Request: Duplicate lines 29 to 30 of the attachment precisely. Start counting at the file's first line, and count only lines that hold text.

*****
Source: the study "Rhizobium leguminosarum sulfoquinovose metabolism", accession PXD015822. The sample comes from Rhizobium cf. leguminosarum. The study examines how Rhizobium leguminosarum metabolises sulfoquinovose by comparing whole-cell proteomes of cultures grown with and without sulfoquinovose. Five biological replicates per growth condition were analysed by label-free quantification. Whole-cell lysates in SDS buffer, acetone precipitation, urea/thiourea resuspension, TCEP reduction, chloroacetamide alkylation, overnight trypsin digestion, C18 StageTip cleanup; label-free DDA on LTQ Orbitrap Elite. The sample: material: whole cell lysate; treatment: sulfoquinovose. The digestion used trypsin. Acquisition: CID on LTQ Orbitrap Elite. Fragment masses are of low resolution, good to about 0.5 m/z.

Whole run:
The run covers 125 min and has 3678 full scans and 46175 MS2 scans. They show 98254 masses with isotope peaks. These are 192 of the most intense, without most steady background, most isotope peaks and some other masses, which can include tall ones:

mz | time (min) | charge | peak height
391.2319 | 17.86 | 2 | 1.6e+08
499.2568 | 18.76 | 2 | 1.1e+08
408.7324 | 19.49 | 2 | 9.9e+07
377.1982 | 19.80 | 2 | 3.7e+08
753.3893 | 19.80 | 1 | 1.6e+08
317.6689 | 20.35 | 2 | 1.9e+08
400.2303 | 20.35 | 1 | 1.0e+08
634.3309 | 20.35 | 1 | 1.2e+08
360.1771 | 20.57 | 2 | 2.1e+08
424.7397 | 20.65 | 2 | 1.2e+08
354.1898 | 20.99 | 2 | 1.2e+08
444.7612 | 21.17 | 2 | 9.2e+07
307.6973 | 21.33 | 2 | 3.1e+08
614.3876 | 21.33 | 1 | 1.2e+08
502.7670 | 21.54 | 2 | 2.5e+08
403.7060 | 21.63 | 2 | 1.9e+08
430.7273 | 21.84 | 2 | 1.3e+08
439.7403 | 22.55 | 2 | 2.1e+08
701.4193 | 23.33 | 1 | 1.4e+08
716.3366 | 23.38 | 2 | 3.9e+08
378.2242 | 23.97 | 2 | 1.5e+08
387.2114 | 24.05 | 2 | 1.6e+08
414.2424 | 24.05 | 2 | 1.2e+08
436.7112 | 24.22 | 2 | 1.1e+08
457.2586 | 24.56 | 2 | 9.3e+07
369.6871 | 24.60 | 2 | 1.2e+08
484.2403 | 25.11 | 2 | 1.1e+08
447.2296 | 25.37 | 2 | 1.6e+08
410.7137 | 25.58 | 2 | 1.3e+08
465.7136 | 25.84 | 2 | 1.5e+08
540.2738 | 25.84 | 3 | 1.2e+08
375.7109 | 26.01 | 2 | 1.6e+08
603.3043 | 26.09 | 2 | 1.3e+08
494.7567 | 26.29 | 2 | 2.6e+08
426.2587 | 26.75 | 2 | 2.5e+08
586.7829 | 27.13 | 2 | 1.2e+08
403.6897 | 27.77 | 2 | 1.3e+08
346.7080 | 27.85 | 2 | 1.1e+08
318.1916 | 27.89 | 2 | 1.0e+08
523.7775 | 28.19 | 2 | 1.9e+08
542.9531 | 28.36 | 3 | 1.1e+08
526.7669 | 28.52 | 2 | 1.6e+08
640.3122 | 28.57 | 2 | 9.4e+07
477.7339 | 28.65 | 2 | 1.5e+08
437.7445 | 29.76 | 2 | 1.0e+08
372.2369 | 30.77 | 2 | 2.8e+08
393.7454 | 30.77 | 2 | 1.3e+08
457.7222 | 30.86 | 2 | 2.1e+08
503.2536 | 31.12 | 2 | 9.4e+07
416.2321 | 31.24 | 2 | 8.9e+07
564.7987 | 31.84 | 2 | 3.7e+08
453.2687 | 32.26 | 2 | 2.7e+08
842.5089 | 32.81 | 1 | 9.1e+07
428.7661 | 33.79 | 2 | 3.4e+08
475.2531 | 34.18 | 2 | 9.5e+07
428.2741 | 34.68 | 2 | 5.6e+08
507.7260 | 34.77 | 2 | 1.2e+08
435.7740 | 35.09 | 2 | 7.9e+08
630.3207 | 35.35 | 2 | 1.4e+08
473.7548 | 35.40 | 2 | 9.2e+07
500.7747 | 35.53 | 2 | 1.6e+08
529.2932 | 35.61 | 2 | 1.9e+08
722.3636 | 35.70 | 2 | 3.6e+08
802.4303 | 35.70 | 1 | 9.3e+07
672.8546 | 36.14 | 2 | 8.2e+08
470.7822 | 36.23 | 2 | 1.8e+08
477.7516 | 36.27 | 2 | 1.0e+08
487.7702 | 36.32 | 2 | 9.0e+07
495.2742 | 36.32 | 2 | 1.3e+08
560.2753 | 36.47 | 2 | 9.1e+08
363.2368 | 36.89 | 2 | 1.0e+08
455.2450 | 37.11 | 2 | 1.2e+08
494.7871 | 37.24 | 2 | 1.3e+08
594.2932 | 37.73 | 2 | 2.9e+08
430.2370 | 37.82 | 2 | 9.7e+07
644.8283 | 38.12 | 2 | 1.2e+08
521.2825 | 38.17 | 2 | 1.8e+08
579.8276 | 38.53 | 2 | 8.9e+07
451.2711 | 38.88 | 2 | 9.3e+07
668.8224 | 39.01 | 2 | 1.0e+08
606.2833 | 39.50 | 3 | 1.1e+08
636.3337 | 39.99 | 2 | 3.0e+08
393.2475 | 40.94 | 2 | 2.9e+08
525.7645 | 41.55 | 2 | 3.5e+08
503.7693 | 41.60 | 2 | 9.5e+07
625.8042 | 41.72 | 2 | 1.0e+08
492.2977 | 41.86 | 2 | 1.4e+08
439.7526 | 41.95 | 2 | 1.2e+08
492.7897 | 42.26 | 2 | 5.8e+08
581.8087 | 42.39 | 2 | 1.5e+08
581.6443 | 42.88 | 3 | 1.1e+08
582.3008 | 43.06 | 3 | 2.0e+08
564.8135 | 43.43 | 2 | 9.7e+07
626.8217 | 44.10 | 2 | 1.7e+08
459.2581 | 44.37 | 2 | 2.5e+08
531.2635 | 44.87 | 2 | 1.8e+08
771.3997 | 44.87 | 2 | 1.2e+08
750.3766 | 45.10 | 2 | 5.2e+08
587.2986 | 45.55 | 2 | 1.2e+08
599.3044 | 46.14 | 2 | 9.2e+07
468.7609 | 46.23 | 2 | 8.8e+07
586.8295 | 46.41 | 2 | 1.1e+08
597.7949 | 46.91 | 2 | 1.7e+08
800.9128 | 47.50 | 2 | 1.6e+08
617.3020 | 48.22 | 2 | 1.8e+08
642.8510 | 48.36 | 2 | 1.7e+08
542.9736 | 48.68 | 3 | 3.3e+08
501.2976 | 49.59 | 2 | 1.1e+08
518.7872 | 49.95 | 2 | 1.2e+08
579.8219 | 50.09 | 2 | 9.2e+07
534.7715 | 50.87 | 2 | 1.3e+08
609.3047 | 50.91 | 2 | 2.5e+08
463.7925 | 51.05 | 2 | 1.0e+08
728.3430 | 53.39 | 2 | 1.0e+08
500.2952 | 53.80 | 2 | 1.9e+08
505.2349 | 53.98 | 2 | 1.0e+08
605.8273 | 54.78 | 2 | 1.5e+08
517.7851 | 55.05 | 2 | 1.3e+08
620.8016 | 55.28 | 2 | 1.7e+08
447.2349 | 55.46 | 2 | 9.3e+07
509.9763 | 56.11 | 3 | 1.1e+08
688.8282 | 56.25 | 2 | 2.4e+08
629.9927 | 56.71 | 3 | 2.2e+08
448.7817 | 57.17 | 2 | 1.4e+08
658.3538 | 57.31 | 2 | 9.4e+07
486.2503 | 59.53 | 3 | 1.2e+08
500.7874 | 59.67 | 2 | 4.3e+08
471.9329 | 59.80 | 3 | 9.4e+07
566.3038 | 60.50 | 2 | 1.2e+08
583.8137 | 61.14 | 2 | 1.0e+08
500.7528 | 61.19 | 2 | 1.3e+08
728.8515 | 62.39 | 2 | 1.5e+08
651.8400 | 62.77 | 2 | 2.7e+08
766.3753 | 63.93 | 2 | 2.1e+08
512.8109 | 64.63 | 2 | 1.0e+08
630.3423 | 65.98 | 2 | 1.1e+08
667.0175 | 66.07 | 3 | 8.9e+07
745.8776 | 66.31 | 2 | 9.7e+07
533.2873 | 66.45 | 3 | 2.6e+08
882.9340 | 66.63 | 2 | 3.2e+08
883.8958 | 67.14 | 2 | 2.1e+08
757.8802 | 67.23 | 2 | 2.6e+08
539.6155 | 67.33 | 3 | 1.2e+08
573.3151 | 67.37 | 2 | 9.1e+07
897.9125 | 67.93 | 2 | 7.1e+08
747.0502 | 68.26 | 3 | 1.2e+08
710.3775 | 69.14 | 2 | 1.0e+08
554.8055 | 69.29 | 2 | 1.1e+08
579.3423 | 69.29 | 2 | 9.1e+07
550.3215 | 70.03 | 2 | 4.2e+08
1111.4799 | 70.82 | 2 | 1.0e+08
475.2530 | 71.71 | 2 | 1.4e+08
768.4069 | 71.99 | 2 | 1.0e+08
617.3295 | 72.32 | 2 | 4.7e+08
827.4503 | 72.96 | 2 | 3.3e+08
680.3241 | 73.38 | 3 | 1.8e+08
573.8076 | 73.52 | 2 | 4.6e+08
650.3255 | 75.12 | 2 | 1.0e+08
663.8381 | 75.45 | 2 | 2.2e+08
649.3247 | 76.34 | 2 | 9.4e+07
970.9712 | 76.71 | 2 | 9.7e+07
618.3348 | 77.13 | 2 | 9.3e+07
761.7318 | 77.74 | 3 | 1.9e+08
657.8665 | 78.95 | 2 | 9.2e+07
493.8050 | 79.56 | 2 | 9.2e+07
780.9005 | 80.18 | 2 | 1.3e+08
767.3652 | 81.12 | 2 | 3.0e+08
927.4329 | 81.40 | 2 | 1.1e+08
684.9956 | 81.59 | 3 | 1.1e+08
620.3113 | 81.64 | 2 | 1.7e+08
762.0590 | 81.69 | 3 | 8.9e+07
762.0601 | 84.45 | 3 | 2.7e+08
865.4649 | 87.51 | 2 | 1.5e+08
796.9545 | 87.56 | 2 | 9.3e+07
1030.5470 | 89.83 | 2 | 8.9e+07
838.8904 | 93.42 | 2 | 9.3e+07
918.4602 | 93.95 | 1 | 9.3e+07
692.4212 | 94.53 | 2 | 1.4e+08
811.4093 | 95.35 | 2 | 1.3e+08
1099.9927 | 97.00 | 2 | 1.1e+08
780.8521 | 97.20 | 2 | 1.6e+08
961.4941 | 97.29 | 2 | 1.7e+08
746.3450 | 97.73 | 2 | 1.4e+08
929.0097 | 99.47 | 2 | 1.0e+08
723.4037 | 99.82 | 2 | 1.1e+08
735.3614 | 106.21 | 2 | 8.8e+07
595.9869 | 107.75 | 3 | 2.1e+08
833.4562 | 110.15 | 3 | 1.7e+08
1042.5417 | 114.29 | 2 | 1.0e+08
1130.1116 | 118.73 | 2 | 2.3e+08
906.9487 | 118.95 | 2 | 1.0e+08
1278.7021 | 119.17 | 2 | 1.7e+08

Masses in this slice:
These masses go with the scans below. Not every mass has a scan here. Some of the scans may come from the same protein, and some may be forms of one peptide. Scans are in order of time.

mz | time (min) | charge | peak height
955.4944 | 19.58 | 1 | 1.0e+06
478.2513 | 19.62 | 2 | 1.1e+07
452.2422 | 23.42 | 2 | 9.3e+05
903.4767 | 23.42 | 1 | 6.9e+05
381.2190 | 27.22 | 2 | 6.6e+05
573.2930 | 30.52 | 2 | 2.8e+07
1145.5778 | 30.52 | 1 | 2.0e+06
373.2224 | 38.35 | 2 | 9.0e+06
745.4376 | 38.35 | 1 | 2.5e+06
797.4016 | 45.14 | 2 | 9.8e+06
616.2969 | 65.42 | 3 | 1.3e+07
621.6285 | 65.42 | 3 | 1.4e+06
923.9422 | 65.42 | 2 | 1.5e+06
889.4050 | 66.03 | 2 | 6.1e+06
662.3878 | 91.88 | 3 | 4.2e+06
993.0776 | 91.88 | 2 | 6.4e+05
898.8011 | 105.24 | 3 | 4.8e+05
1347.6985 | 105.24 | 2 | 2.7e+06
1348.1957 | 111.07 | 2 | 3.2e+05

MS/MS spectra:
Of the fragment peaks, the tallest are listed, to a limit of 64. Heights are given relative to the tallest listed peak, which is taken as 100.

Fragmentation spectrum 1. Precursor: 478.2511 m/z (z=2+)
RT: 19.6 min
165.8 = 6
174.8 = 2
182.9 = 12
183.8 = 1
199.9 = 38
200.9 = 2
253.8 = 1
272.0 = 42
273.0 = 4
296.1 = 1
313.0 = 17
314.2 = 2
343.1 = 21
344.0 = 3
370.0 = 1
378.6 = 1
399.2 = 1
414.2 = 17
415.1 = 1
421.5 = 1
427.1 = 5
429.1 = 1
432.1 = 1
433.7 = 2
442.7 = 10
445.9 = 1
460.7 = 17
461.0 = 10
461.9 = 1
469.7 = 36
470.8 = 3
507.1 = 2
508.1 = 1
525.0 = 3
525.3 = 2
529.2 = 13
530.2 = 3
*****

457.2586 | 24.56 | 2 | 9.3e+07
369.6871 | 24.60 | 2 | 1.2e+08